Fr. Raymond de Souza

Fr. Raymond de Souza

March 19, 2012
CHRIS MILLER
WESTERN CATHOLIC REPORTER

Returning faith to the public square is a goal of the Convivium Project, launched by Cardus, Canada's leading Christian think tank.

The flagship of the project is Convivium, the magazine. Convivium means living together. It also implies a certain good cheer and hospitable spirit, as found at a festive banquet - a convivium.

Living in a secular culture that shoves faith to the margins of public life, and after years of writing his weekly newspaper column for the National Post and contributing regularly to the WCR and other Catholic newspapers, Father Raymond de Souza discovered "there is a real desire in our country and in our culture for places that take the role of faith seriously."

A 28-page preview issue of Convivium was released in October. The official western launch of the bimonthly magazine was held in Calgary, Edmonton and Vancouver during the first week of March. The March premiere issue is 48 pages.

"A magazine, at its heart, creates a community if it's successful," said de Souza Convivium's editor-in-chief.

The project is aimed at being an authoritative voice for the role of religion in Canadian society. They want to challenge the secularist myths being taught today. They want faith immersed in all aspects of culture, including politics, arts, economics and sports.

Ordained a Catholic priest in 2002, de Souza is pastor at Sacred Heart of Mary Parish on Wolfe Island in Eastern Ontario, and teaches at Queen's University in the economics department.

He remains convinced that religious faith is critical to Canadian common life.

"We live in a very interesting time in regard to the public question of religion. A symposium was held at Queen's University. The topic of the panel discussion was 'Why does religion persist when its demise has been predicted?'" said de Souza.

FAULTY FORECASTS

Every generation of people, even as far back as the 1850s, has forecast the end of religion. As people become more technologically advanced and knowledgeable, the consensus opinion was that religion would recede in importance – yet it's still around.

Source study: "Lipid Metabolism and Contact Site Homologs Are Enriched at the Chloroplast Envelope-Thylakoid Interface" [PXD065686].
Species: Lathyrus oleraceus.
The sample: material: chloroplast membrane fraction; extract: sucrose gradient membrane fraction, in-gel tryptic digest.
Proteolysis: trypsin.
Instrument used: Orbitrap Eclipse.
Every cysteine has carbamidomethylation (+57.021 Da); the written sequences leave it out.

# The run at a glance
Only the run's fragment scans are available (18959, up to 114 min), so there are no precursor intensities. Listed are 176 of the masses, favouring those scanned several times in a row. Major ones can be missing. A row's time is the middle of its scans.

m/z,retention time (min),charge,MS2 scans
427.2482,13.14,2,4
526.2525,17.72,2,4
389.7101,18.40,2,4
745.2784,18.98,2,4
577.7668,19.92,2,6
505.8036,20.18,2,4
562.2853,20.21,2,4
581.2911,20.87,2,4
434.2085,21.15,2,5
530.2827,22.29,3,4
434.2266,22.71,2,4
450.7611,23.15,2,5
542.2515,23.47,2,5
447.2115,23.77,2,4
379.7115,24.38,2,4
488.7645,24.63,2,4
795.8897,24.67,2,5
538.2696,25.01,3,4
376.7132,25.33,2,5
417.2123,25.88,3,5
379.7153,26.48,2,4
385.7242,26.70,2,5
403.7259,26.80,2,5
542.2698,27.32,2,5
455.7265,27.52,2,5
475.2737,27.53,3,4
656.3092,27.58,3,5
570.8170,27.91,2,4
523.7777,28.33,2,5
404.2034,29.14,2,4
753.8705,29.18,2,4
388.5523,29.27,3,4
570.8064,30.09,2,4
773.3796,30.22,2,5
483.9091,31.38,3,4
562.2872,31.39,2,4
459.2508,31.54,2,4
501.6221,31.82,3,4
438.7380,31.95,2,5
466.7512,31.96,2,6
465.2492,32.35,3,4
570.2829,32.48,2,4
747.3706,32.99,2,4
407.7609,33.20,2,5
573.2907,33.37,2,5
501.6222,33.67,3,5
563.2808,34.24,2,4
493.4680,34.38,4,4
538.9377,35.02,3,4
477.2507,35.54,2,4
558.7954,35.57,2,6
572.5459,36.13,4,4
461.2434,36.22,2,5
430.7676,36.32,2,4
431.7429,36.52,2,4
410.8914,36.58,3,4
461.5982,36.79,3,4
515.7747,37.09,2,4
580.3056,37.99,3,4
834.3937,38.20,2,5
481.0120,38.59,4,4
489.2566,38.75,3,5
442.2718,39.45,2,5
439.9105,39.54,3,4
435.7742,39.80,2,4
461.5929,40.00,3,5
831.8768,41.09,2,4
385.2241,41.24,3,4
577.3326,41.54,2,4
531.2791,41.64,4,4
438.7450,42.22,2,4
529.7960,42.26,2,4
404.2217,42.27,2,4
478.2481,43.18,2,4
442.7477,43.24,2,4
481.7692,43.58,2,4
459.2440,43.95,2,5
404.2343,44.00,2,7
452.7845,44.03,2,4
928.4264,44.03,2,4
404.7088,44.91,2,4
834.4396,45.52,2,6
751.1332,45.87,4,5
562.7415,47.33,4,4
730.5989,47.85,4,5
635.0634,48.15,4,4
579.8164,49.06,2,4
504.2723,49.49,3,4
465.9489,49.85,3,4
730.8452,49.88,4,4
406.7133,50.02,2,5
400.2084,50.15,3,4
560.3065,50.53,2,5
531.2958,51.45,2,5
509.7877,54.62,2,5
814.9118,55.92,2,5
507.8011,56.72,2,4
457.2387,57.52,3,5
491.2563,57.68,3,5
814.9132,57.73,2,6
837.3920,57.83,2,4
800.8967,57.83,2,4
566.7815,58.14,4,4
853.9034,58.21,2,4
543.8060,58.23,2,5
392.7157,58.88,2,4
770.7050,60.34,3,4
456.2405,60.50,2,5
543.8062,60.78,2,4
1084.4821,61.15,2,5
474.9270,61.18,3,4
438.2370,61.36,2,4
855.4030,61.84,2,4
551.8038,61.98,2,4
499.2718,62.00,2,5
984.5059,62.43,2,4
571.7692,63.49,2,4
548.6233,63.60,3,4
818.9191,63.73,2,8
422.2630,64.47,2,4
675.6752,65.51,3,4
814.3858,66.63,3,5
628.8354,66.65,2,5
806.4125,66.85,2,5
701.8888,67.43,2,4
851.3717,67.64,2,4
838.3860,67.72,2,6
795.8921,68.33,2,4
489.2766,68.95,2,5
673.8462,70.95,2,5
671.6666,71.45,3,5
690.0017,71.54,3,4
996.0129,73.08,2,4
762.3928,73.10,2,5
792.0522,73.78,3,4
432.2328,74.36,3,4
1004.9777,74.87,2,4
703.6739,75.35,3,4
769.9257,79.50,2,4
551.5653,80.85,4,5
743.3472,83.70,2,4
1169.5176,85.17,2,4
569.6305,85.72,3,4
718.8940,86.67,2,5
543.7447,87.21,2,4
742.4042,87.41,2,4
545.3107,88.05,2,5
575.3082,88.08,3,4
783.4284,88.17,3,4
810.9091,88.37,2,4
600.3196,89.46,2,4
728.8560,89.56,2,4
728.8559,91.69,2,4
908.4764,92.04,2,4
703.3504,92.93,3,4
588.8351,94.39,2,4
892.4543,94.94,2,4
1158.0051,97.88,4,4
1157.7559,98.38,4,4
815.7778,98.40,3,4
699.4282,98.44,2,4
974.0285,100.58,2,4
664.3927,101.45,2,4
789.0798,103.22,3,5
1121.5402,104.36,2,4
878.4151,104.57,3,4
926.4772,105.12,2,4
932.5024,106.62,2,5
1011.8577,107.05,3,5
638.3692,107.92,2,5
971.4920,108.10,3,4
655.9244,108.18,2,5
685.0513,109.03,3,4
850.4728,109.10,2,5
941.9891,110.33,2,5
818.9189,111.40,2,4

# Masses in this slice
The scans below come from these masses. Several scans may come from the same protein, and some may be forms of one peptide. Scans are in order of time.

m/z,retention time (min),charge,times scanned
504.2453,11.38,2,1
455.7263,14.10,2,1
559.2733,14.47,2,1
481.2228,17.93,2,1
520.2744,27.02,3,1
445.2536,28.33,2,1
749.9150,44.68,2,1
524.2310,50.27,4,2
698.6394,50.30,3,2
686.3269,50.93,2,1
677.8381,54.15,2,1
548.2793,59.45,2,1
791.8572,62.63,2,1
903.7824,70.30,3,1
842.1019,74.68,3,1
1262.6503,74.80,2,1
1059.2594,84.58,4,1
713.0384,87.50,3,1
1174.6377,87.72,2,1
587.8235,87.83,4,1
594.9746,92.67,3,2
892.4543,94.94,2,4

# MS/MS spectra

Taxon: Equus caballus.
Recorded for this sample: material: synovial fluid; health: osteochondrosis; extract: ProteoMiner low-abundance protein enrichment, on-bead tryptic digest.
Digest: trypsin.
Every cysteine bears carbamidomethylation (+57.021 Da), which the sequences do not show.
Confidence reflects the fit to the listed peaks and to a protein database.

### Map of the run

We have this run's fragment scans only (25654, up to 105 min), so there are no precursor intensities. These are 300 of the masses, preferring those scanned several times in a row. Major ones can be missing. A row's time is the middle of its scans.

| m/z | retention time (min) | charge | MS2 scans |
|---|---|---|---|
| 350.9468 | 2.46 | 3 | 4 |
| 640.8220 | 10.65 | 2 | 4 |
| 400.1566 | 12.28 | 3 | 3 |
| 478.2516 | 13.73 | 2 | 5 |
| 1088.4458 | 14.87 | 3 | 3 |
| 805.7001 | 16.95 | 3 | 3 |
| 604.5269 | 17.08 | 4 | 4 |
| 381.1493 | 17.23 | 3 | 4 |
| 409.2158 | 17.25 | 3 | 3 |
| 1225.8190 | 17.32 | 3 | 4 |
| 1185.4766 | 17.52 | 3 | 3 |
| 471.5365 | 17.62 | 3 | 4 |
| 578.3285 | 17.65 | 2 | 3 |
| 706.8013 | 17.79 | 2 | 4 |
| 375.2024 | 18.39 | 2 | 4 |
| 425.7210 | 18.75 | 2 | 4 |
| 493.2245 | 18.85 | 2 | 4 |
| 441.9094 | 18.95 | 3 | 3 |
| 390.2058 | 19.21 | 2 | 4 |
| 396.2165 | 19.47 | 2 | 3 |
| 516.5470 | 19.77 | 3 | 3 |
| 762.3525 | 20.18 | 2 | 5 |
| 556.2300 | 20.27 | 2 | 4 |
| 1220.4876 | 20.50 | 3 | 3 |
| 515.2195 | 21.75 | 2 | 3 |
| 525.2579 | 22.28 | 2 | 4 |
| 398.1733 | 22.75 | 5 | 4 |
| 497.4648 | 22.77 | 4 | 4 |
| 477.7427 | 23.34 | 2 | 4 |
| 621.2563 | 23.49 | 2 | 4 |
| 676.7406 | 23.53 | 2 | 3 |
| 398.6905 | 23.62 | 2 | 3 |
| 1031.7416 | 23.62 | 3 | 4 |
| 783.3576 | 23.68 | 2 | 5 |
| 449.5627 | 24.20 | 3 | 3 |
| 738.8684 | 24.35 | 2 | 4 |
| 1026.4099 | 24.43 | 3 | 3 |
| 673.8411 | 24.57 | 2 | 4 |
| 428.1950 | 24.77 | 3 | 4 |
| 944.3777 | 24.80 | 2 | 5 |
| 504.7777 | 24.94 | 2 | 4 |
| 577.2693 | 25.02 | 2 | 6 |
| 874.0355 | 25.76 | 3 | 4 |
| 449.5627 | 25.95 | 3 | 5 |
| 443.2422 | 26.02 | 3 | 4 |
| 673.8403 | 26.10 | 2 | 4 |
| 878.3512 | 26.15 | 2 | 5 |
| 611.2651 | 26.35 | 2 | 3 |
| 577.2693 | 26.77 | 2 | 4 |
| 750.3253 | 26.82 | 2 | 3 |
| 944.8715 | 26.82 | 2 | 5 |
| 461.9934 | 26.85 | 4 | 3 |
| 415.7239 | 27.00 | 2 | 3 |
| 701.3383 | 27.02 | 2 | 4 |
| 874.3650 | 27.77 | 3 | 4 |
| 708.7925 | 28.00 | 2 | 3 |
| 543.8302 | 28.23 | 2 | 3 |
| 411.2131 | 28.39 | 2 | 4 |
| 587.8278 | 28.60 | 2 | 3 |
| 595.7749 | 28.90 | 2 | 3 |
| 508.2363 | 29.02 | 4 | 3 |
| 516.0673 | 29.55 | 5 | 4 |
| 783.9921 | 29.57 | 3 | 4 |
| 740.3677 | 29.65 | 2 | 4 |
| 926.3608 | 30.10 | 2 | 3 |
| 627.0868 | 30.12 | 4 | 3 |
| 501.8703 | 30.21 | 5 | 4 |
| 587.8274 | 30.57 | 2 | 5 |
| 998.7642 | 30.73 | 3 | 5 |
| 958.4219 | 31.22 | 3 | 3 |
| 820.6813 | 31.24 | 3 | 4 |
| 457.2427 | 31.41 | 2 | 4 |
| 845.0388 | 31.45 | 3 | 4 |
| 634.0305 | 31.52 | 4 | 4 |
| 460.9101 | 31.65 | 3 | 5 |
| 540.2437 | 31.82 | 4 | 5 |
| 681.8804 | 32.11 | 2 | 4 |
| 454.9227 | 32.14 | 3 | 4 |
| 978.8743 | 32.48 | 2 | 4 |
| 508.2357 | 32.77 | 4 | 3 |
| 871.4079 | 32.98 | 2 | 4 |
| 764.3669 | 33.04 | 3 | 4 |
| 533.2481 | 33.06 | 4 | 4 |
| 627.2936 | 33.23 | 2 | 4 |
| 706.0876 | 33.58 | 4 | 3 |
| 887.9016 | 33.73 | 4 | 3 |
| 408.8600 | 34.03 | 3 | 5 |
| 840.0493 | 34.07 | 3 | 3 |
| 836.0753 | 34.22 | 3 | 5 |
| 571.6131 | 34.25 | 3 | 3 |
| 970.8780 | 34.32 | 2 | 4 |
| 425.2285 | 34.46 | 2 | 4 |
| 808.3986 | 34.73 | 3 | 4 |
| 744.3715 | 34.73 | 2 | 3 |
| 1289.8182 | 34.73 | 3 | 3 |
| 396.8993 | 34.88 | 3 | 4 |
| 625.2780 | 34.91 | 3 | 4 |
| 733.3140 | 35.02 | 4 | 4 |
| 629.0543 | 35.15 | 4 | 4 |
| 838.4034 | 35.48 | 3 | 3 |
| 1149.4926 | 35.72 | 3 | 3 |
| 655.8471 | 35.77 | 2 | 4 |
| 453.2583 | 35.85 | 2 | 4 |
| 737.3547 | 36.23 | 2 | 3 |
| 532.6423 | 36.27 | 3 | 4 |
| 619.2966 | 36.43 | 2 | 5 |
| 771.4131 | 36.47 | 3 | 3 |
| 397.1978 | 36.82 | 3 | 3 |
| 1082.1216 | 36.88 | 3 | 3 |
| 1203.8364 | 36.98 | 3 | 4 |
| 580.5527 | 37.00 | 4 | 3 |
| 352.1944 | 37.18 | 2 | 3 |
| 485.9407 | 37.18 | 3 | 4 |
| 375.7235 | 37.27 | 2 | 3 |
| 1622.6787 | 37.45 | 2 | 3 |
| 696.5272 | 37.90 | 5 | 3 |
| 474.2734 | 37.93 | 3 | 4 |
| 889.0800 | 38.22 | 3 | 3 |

"During this panel, there was never any discussion on this discipline persisting because maybe it has something useful to say," said de Souza.

Like other departments at the university, including literature and sciences, many people take religion seriously.

"Why are religious questions hanging around? In Canada, just in the last few weeks, in three provinces, Alberta, Ontario and Quebec, there have been serious debates about education, precisely on questions of truth and parental rights, conscience and religious liberty," said de Souza.

PARENTAL RIGHTS

A rally at the Alberta Legislature was held March 5 in protest of controversial changes to the Education Act. In Quebec, the debate is over students' mandatory attendance in ethics-religion classes. In Ontario, the debate is how views against homosexual behaviour might violate rules against bullying.

Global politics have changed as well. Less important lately are tax rates and trade policies, whereas social, moral and religious issues are in the forefront. A famous example is Pope John Paul's role in ending communism in Poland and eventually all of Europe.

"Another major trend that has reshaped and restructured global politics and foreign affairs is the rise of militant Islam, which dates back to 1979 when Ayatollah Khomenei returned to Iran. Today we read about Iran almost every day, which is a direct consequence of a religious revolution that took place in 1979," said de Souza.

The Convivium Project also includes public lectures, intellectual formation and seminars for those who are strengthening faith in our common life.